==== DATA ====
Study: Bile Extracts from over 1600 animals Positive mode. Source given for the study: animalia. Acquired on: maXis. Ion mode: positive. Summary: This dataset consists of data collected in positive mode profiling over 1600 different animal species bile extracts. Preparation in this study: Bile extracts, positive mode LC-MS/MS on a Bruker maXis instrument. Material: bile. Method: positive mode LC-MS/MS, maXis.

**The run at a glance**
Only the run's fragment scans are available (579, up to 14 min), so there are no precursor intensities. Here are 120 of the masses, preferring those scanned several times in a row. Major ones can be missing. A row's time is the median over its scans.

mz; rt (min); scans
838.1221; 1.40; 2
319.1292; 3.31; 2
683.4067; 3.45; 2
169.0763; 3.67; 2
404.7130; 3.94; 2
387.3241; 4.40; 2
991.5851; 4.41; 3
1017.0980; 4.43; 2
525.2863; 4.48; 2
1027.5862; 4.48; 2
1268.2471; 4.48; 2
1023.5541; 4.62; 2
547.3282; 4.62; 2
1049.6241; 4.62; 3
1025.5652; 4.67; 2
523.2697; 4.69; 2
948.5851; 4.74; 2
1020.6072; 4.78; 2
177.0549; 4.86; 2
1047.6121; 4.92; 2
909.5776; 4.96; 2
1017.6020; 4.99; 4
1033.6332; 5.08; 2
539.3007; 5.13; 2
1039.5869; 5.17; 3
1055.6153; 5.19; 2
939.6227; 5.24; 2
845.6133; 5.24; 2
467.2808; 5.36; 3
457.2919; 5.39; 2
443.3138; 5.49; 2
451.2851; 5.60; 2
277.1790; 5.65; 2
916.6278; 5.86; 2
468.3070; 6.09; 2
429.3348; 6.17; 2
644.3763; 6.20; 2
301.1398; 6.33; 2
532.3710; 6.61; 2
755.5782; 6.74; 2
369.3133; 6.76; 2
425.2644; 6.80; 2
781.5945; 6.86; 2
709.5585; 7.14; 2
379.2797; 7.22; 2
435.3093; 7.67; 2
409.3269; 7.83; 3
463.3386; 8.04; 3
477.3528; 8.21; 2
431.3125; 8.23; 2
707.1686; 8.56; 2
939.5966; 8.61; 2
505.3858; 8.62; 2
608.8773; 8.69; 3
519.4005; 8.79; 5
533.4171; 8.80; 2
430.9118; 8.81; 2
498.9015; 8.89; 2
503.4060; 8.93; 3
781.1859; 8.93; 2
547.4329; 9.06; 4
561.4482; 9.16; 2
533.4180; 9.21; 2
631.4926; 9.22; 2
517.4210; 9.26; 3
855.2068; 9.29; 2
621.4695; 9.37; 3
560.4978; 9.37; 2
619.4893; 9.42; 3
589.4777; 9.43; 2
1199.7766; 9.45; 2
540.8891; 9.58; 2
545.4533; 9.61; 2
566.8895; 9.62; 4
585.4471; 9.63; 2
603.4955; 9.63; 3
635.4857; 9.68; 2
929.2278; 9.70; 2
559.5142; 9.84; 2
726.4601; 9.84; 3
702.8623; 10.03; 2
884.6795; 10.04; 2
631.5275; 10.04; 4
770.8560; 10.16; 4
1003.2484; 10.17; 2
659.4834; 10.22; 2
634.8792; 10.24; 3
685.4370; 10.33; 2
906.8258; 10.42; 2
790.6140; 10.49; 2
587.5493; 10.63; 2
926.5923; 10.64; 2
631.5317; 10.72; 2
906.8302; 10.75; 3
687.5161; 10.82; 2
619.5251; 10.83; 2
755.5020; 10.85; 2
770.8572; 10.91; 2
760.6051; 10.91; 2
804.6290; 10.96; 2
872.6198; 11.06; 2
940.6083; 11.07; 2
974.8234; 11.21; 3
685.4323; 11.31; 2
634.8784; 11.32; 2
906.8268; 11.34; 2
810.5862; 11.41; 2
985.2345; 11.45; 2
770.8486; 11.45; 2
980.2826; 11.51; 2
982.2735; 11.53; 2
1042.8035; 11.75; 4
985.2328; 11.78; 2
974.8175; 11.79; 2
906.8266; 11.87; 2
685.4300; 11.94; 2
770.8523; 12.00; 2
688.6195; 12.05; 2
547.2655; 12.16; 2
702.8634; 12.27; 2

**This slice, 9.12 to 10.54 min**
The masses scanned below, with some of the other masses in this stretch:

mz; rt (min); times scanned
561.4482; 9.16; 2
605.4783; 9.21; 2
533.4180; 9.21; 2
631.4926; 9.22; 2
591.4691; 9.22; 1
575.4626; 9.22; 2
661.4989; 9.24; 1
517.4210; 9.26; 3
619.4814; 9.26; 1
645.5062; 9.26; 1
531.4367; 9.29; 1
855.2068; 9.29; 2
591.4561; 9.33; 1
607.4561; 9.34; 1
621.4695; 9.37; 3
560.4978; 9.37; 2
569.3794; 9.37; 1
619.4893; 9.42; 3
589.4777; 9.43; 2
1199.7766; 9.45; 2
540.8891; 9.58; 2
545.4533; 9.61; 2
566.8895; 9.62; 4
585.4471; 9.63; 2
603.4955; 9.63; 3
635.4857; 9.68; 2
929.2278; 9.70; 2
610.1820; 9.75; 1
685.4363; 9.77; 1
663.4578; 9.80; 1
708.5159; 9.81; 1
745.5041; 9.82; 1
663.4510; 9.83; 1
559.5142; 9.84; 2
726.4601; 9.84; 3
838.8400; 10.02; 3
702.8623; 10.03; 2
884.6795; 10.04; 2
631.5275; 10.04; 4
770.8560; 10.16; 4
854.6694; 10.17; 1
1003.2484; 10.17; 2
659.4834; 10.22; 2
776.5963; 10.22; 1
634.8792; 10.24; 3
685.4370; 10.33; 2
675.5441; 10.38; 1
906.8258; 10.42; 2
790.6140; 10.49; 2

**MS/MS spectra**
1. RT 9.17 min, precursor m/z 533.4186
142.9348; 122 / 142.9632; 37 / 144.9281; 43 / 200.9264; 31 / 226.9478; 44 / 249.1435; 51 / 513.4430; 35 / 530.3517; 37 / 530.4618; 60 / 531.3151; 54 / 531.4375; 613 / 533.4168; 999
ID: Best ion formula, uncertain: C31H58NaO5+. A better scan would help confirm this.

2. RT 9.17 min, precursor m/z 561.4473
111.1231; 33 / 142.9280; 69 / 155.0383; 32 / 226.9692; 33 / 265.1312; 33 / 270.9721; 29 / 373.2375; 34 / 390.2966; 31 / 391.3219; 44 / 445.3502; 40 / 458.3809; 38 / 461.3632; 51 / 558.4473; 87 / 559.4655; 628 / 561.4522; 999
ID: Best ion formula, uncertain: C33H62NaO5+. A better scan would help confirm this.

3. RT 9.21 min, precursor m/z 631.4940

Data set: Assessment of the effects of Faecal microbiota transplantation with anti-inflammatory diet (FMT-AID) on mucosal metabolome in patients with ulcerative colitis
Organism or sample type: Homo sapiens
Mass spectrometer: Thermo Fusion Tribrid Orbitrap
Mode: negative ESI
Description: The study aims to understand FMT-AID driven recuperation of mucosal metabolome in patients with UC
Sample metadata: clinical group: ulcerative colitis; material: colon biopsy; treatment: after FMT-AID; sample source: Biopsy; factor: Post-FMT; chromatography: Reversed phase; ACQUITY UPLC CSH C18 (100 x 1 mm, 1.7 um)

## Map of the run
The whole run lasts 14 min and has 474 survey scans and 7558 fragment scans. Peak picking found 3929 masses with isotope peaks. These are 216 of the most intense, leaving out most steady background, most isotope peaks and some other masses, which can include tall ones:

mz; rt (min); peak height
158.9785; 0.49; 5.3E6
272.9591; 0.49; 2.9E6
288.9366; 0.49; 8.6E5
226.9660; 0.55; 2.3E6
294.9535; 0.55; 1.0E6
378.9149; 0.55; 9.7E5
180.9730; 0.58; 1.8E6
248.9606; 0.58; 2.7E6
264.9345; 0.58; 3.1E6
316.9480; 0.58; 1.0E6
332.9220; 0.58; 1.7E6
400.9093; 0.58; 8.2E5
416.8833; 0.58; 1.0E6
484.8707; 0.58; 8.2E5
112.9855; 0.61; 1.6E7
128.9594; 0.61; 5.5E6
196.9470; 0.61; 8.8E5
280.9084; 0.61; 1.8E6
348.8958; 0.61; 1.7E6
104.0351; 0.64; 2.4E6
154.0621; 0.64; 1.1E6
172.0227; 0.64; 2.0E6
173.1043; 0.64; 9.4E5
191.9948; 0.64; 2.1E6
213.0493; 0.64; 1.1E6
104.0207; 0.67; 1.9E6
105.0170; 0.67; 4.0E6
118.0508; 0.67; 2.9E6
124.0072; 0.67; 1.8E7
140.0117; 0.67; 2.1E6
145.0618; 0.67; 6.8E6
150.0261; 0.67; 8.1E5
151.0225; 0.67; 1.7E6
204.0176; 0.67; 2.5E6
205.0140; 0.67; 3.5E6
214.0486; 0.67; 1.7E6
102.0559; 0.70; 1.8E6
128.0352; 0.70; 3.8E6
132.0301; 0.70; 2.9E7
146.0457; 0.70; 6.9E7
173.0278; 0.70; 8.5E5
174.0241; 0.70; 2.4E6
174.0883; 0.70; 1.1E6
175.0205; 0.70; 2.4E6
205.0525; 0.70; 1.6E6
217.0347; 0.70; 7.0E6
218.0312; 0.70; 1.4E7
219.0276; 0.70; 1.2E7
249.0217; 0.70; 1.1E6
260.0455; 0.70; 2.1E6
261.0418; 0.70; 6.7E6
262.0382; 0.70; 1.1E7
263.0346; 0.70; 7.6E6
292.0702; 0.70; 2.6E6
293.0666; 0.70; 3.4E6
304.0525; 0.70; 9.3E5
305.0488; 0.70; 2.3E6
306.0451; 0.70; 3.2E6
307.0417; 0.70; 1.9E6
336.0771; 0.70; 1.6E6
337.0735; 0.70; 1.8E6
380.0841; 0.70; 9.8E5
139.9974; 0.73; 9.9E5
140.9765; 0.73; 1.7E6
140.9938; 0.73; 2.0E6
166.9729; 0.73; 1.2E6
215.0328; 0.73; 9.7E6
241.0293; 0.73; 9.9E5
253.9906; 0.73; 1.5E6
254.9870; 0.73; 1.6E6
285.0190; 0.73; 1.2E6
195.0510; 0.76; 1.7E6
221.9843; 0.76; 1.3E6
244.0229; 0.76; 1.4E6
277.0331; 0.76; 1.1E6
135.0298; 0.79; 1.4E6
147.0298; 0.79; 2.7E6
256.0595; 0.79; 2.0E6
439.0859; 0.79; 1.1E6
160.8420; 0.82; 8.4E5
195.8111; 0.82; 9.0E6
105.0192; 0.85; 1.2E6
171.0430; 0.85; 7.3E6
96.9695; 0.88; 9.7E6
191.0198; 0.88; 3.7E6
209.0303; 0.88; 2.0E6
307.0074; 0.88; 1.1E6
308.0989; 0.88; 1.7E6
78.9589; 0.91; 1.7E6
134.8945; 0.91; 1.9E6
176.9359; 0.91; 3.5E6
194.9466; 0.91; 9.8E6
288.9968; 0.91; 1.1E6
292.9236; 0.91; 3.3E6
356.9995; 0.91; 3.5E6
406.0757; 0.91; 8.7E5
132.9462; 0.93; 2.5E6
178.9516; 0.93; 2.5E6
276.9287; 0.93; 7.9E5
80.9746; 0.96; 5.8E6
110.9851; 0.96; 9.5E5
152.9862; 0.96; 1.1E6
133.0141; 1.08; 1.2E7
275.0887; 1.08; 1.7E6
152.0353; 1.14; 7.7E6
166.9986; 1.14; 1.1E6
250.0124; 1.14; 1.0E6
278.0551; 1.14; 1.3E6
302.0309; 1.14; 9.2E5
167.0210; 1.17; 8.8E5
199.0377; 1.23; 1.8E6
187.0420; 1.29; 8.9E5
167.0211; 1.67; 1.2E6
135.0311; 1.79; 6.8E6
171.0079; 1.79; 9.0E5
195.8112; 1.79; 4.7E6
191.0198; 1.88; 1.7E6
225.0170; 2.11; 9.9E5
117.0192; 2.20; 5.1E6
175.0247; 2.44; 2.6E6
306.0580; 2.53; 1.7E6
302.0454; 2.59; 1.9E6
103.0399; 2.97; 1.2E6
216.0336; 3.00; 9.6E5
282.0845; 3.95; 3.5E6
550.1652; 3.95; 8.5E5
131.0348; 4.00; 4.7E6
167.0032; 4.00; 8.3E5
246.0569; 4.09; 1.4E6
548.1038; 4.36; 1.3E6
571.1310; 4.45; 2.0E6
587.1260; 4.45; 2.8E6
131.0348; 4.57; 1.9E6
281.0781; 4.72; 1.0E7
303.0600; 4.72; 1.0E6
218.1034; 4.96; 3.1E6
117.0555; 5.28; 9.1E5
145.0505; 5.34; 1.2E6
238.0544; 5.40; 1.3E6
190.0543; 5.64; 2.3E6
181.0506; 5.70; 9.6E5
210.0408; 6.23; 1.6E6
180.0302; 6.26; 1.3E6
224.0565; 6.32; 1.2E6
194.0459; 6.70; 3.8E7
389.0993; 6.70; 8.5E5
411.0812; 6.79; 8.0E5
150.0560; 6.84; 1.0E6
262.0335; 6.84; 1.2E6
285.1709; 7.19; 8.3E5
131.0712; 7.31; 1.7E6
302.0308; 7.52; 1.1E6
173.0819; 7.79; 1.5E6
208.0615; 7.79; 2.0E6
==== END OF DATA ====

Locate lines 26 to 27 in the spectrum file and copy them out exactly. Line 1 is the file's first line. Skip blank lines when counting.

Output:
1017.6020; 4.99; 4
1033.6332; 5.08; 2